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Gender-affirming procedures such as chest surgery and genital reconfiguration would be subsidised by Medicare under a push to improve mental health and quality of life for transgender people.
The federal health department will consider an application from the Australian Society of Plastic Surgeons that seeks to establish 21 Medicare items for gender-affirming surgeries for people who have gender incongruence, in which a person’s experience of gender does not align with how they were born.
The application said gender-affirming surgery is already being performed in Australia but the system is fragmented and can have high out-of-pocket costs.Credit: Eddie Jim
The application to the Medical Services Advisory Committee says gender-affirming surgery – a catch-all term for procedures that align a person’s body with their gender identity – is already being performed in Australia but that the system is fragmented and can have high out-of-pocket costs.
It estimated there would be 64,101 transgender people who were born male and 64,044 transgender people who were born female who could be candidates for the procedures in Australia.
The procedures pitched for Medicare coverage include feminising chest surgery, which may involve inserting prosthetics or fat grafts, and masculinising chest surgery, which may or may not require repositioning nipples.
There are also proposed Medicare items for genital reconfiguration surgery, which could involve removing genitals or constructing a neo-penis or neo-vagina, as well as feminising or masculinising facial surgery and voice surgery.
The proposal, which will be considered at a meeting next month, suggests the Medicare rebates be limited to adults between 18 and 50 years old.
“Some medical interventions for gender affirmation are irreversible, may be associated with a risk of adverse effects, involve complex surgical procedures or have consequences on reproductive options after treatment,” it says.
People seeking gender-affirming surgeries currently deal with a mix of non-specific Medicare items or fund their treatment themselves, and they might pay more than $20,000 or go overseas to access surgery.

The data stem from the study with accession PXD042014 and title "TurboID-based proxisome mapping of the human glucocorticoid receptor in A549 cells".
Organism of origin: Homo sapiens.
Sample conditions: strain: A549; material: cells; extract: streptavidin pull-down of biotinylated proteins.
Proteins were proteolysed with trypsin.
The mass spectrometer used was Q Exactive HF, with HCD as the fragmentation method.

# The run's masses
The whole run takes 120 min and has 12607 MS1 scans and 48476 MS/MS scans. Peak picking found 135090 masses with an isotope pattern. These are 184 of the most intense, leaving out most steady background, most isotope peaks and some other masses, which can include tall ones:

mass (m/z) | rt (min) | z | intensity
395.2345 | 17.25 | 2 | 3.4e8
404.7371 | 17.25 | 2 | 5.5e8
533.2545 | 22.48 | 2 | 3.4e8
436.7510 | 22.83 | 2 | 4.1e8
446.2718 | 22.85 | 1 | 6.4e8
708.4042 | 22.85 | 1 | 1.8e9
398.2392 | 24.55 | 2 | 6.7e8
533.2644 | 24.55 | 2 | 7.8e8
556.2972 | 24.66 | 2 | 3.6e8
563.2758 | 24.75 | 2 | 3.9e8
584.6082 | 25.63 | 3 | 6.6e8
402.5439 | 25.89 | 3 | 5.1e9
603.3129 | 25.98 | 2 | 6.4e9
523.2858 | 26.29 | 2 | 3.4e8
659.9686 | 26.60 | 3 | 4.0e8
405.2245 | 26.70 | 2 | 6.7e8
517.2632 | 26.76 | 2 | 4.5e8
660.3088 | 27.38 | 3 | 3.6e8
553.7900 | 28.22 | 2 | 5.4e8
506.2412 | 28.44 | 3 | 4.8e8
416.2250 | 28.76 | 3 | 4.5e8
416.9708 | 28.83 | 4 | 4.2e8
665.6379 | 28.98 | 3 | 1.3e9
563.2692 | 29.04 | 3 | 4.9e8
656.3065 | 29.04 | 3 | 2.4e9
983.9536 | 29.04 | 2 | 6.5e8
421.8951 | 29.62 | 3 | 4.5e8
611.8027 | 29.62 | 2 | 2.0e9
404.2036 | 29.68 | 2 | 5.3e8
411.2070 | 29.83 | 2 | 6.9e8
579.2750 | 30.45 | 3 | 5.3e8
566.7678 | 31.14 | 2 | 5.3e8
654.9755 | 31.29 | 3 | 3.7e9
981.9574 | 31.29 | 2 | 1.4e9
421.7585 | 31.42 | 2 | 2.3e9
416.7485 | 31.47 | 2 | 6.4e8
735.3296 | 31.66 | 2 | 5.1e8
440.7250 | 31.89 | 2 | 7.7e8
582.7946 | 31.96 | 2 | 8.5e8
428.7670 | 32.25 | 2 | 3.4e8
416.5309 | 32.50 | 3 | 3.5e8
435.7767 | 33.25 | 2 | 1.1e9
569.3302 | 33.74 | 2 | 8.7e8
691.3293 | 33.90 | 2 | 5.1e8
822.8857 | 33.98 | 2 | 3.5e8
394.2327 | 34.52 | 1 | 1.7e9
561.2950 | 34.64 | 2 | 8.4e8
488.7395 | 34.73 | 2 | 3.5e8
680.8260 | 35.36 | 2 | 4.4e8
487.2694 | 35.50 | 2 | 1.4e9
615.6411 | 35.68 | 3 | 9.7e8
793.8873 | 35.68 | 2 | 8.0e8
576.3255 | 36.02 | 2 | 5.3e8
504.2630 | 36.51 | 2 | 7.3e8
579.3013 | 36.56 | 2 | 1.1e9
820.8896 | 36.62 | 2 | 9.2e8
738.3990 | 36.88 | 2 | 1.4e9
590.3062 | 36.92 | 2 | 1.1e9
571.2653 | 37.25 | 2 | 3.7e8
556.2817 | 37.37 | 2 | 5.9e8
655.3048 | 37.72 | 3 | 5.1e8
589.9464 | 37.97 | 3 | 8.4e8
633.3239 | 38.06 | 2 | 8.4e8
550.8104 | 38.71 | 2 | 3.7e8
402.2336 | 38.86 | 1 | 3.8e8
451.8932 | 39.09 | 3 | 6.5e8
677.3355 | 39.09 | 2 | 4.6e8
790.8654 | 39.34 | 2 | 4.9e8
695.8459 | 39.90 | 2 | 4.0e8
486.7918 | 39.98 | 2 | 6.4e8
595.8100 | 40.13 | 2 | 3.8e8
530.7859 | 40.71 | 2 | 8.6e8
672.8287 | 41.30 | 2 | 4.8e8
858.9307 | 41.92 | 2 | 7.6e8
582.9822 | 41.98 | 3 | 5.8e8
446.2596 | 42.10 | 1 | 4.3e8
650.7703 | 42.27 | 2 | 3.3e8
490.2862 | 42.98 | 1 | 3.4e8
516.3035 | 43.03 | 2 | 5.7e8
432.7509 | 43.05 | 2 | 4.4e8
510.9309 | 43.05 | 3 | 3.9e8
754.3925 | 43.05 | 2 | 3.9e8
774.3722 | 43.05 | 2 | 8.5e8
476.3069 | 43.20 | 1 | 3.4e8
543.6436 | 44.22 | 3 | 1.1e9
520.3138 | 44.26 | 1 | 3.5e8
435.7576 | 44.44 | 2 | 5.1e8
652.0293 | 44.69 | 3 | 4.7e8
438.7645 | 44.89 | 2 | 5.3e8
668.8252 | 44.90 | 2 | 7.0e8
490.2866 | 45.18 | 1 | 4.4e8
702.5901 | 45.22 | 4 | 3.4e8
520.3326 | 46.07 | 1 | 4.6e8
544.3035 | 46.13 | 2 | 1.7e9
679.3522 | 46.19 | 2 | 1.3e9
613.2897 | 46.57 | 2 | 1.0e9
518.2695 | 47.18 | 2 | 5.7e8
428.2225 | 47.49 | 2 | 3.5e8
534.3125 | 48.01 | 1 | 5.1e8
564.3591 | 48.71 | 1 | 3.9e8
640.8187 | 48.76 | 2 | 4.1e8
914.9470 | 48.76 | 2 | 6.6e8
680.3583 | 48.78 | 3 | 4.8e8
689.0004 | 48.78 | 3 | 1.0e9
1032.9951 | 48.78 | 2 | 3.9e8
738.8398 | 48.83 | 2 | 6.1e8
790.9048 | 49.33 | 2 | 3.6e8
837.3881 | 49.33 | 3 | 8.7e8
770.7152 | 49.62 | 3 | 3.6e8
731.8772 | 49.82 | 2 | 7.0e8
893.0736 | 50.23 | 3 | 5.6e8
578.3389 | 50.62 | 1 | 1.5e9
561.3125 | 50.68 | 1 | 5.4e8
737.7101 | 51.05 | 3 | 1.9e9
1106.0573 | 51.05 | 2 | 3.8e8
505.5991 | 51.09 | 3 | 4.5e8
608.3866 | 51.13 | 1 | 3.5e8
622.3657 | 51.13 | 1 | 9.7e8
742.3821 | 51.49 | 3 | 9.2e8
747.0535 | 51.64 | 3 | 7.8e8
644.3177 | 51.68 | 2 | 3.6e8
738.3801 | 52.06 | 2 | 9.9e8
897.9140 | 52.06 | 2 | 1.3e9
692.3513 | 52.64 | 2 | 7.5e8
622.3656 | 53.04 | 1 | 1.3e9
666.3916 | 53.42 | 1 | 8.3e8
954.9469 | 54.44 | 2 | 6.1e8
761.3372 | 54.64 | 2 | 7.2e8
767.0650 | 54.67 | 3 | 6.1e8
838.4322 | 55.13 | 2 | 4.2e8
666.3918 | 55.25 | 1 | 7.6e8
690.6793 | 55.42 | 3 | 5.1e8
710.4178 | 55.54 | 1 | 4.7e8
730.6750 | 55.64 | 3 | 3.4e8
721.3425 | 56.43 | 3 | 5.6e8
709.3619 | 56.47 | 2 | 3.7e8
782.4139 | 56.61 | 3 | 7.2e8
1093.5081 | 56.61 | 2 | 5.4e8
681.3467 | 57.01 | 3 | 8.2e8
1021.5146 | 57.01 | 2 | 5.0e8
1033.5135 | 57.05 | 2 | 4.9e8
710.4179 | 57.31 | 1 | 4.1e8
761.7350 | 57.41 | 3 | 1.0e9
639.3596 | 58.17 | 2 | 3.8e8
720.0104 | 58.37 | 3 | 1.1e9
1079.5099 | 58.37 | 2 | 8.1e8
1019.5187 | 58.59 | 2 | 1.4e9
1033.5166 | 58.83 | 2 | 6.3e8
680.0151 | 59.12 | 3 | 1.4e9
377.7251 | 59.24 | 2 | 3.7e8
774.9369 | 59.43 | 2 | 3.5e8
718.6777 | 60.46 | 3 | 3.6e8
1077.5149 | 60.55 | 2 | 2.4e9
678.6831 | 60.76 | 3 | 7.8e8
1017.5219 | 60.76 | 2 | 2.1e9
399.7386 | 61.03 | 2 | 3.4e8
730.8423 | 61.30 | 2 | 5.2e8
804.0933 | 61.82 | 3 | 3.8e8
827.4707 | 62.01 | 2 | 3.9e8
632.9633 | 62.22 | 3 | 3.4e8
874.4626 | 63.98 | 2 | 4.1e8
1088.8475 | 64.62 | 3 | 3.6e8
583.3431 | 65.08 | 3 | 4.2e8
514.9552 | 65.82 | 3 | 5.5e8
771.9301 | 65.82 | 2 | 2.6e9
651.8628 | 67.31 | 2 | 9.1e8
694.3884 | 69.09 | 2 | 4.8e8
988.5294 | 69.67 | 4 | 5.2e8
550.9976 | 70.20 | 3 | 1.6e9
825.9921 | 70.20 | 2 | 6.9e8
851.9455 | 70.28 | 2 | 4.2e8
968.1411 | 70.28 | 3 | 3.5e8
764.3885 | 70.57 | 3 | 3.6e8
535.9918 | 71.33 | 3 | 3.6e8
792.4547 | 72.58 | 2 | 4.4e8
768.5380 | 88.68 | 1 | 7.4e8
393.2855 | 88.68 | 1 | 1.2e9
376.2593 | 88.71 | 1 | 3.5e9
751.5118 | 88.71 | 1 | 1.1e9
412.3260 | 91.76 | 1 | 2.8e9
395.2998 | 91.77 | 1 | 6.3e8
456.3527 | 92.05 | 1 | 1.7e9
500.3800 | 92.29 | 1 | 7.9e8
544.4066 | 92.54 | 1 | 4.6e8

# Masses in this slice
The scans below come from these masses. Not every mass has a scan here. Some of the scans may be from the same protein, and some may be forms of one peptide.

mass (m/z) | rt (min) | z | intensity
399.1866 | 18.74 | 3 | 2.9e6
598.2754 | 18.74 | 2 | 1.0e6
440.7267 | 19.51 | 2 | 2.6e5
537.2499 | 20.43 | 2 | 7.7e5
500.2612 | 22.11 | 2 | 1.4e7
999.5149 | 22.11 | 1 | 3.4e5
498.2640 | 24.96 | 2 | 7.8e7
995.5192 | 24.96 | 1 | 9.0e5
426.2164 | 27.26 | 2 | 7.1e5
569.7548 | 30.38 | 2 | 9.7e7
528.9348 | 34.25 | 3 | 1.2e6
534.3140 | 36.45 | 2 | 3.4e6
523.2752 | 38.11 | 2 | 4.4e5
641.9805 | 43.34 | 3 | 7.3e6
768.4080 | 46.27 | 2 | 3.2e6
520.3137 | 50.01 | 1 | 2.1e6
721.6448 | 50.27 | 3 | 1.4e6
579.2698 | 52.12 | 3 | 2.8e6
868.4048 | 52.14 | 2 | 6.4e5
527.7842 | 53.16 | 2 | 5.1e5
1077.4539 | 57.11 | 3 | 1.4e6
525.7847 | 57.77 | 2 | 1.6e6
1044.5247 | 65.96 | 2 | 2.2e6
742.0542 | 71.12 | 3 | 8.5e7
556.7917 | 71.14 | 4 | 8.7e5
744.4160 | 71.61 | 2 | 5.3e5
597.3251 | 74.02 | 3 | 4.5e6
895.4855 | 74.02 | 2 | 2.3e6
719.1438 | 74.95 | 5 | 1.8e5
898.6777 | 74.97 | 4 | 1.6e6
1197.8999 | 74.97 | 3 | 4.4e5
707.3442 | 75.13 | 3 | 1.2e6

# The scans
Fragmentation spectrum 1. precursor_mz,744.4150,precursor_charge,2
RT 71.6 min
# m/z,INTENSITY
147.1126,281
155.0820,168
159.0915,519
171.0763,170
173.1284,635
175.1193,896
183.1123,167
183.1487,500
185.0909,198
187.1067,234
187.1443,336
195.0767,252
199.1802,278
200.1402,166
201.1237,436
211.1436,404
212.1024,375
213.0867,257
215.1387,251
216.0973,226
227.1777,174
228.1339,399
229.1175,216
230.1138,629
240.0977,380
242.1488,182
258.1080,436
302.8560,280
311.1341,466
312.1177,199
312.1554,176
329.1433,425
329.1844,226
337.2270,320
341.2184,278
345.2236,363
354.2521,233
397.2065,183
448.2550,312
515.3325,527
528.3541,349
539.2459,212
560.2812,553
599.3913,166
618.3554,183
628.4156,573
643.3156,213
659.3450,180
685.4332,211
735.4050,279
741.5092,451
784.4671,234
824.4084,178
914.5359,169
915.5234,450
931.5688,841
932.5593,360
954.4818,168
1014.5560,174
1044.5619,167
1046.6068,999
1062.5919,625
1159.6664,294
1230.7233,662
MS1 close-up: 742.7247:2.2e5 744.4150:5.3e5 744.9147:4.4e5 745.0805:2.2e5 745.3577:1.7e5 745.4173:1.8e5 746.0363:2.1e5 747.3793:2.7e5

“The current funding arrangements for surgical procedures is highly fragmented,” the application says.
It says current Medicare item descriptors are a “poor fit” for gender-affirming surgeries that cause anxiety to doctors who used them, in case they are not appropriate, while other interventions are not subsidised when used for gender-affirming purposes.
“Despite the lack of [Medicare] funding, these procedures are well-established for the purposes of gender affirmation,” it says.
The fee list, to be based on existing rebates for similar procedures, is still being developed. The application gives examples suggesting a $1335.70 rebate for masculinising chest surgery, and that voice surgery can be covered by a $621.20 or $1006.55 rebate, depending on the type of procedure.
But the overall cost per patient would vary substantially depending on which procedures are performed.
The Australian Society of Plastic Surgeons declined a request for an interview. However, its application says legitimised and universal access to gender-affirming medical interventions is an important way of improving the mental health of transgender people and those with gender incongruence.
Australian studies have shown such people report higher rates of psychiatric conditions, suicidal ideation and suicide attempts than the general population. Other research shows gender diverse people report their quality of life significantly improved after undergoing gender-affirming surgery.
A 2021 petition for public funding of gender-affirming surgery was backed by almost 150,000 people, but then-health minister Greg Hunt in his response said no specific application had been made to list items through the Medicare Benefits Schedule.
The Australian Society of Plastic Surgeons wrote that its new application “directly addresses the gap identified by then Minister Hunt as a means to progress making gender-affirming services eligible for a Medicare benefit”.
Royal Australian College of GPs vice president Bruce Willett said the Medicare advisory committee had a vital role in weighing up evidence to carefully consider the application. “Patients should be able to access the care and treatments they need, regardless of income or postcode,” he said.
“There is next to no access to gender-affirming surgeries within the public system. Evidence suggests surgery can relieve gender dysphoria, improve patient mental health and quality of life, and potentially save lives. No one should be left behind, and that is exactly what can happen when people come up against long waiting lists for care.”
A Health Department spokesperson said the application would be considered by a sub-committee in December, before a likely assessment by the full advisory committee next year.
”The Australian government is committed to supporting Australians to access high-quality health care,” the spokesperson said. “There is a range of [Medicare] items that could be used at various stages of the gender-affirming process, including GP and specialist consultation items. [Medicare] rebates are also available for some surgical procedures which may be performed during gender affirmation process.“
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